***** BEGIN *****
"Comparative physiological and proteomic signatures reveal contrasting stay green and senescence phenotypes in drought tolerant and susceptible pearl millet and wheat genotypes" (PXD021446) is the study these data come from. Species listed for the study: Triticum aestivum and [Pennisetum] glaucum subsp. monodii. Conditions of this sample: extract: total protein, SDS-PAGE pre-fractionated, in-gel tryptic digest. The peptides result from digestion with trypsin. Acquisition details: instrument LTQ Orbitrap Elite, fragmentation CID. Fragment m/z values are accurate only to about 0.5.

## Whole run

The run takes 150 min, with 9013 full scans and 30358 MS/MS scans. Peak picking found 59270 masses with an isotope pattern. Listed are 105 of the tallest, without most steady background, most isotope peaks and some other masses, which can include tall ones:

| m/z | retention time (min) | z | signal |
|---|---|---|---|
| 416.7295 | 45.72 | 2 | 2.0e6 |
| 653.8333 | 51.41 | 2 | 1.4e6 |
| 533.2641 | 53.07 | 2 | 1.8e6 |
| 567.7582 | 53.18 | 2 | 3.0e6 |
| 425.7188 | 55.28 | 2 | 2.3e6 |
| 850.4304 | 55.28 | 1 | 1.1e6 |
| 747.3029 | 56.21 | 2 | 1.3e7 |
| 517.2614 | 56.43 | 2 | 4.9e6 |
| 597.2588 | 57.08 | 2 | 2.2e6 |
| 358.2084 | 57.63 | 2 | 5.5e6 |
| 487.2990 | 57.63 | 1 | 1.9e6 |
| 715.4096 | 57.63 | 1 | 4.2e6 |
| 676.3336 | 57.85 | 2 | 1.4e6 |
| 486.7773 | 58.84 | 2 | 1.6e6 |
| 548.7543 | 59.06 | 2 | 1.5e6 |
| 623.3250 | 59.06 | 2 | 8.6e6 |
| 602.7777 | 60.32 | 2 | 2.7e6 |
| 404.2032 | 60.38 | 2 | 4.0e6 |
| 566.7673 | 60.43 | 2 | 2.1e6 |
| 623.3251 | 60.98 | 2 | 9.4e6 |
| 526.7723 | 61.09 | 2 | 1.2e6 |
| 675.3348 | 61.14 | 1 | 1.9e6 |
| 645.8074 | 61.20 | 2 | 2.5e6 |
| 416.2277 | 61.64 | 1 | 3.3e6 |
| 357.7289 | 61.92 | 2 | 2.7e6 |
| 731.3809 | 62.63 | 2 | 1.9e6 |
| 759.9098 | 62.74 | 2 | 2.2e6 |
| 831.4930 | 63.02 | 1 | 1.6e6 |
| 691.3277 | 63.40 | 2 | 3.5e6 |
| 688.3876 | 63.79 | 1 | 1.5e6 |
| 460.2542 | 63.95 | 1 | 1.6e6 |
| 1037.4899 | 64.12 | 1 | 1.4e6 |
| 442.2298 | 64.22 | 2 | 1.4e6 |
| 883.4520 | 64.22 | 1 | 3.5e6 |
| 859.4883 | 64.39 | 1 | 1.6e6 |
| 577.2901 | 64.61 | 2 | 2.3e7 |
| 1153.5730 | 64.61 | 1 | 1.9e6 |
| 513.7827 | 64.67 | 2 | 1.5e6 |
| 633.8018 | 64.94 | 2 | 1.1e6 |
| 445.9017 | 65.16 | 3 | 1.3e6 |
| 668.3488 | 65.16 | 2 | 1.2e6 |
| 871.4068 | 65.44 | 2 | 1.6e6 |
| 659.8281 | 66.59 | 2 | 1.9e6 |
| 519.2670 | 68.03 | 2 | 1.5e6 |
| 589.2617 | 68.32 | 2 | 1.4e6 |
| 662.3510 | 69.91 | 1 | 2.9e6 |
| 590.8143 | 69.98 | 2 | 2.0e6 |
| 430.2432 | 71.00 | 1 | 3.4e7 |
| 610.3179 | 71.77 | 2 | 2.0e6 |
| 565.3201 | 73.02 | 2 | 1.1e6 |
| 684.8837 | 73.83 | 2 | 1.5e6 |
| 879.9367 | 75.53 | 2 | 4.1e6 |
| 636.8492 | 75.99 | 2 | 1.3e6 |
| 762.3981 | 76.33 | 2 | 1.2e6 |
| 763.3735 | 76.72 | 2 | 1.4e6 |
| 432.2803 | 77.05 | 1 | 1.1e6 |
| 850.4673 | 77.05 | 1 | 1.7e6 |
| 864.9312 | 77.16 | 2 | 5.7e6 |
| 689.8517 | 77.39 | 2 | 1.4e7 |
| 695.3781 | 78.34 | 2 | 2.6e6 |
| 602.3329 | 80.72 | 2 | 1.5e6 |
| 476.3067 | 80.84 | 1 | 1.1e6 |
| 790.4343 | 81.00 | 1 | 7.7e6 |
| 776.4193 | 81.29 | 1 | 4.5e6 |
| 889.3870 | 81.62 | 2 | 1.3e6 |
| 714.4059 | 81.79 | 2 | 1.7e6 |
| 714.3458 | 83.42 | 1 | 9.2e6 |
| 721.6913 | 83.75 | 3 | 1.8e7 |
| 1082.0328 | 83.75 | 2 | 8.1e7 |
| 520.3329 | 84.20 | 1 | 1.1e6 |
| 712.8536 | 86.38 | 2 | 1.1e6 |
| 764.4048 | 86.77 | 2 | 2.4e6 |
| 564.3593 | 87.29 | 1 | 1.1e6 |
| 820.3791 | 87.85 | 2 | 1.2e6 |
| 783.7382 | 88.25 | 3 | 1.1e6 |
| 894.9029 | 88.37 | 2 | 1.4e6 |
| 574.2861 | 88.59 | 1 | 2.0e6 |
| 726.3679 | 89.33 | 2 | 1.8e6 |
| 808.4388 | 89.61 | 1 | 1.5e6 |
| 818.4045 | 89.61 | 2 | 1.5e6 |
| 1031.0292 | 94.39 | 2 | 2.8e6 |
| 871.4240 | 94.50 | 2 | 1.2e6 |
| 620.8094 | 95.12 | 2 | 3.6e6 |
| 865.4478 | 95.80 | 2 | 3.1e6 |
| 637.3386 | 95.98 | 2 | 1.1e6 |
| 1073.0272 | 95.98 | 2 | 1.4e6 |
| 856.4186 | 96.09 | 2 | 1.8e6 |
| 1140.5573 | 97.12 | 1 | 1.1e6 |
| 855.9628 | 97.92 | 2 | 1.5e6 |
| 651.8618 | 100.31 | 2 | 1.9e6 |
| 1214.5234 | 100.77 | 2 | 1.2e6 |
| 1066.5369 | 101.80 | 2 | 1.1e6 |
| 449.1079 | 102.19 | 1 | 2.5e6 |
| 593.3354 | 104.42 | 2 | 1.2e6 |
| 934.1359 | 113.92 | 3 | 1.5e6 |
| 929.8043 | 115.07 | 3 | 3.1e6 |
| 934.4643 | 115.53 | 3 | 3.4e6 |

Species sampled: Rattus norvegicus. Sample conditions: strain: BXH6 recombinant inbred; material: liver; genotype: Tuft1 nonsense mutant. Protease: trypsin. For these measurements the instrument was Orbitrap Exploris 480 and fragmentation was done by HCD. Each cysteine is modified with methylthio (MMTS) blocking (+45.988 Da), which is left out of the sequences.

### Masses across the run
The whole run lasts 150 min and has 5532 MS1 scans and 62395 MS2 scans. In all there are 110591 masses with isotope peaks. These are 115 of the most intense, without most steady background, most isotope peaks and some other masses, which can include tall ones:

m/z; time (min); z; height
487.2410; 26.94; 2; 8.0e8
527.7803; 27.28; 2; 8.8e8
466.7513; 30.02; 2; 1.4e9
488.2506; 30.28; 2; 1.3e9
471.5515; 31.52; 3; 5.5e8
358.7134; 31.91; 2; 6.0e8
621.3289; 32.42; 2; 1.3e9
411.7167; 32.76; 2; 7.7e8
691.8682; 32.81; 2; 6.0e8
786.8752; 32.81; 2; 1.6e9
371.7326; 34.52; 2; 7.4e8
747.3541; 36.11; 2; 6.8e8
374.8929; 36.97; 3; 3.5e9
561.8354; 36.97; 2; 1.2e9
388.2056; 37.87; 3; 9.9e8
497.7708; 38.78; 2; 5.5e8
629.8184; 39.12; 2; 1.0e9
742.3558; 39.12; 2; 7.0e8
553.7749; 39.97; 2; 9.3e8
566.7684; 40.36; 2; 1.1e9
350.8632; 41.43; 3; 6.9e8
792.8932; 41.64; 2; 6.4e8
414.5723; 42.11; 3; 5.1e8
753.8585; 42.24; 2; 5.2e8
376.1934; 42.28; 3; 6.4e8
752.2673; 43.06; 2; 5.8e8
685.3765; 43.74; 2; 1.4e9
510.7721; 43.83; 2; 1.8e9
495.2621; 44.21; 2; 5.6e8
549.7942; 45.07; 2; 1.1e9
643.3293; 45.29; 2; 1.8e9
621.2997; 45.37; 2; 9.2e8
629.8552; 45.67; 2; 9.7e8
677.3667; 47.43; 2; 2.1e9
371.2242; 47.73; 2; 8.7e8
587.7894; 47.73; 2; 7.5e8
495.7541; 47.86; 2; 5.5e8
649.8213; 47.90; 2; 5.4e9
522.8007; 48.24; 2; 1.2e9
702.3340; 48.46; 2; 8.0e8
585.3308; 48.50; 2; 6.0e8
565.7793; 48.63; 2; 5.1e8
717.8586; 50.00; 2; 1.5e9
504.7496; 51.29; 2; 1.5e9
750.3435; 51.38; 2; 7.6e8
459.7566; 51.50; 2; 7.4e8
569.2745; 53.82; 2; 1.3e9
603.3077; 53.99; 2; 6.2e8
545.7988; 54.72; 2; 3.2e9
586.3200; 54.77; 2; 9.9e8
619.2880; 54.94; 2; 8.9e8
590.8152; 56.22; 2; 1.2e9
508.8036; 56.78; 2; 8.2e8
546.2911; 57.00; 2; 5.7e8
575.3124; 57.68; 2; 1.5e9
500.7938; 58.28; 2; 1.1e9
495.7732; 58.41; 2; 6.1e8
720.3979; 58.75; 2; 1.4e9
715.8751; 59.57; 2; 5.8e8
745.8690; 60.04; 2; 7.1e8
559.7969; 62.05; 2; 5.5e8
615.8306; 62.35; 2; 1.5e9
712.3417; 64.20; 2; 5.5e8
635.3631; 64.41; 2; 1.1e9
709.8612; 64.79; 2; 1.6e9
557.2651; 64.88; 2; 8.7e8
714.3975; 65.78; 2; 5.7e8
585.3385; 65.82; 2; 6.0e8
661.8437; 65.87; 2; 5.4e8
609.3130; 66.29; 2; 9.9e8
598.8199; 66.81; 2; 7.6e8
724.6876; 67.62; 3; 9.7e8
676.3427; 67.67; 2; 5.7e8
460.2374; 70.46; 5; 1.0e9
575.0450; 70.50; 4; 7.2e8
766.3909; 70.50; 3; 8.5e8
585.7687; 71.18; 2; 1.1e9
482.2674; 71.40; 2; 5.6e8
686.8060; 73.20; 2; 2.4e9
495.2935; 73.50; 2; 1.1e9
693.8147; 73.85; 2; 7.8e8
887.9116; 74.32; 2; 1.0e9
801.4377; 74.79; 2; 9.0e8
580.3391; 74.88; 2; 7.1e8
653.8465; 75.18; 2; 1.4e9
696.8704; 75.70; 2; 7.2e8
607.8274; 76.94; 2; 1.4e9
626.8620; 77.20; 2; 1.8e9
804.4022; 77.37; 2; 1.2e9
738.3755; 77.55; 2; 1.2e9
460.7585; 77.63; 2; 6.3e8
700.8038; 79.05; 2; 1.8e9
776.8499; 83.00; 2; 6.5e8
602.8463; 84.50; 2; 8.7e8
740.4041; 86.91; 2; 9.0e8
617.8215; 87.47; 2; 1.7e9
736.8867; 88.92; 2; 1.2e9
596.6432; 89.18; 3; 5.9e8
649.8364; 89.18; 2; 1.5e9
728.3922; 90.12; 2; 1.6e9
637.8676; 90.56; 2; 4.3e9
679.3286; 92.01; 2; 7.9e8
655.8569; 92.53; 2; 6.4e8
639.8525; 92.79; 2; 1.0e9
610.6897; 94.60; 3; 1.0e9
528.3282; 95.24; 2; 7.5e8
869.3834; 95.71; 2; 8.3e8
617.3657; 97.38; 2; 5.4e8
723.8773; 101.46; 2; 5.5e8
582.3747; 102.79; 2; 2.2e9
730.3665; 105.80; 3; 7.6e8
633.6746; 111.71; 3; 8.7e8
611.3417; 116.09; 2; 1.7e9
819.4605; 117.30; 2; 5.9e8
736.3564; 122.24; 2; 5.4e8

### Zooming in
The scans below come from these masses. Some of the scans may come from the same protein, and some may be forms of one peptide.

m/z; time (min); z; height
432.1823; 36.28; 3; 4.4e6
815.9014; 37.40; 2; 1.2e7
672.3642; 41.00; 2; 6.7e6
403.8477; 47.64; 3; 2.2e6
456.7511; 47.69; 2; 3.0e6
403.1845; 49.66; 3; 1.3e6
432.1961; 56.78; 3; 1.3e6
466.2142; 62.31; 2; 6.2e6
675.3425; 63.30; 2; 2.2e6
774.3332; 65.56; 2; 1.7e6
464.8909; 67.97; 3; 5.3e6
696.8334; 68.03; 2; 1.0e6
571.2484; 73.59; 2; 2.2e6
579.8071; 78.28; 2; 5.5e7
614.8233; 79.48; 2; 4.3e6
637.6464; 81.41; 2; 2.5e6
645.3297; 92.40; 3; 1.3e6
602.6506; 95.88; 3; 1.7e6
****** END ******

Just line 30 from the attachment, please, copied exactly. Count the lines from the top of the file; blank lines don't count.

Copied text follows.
| 357.7289 | 61.92 | 2 | 2.7e6 |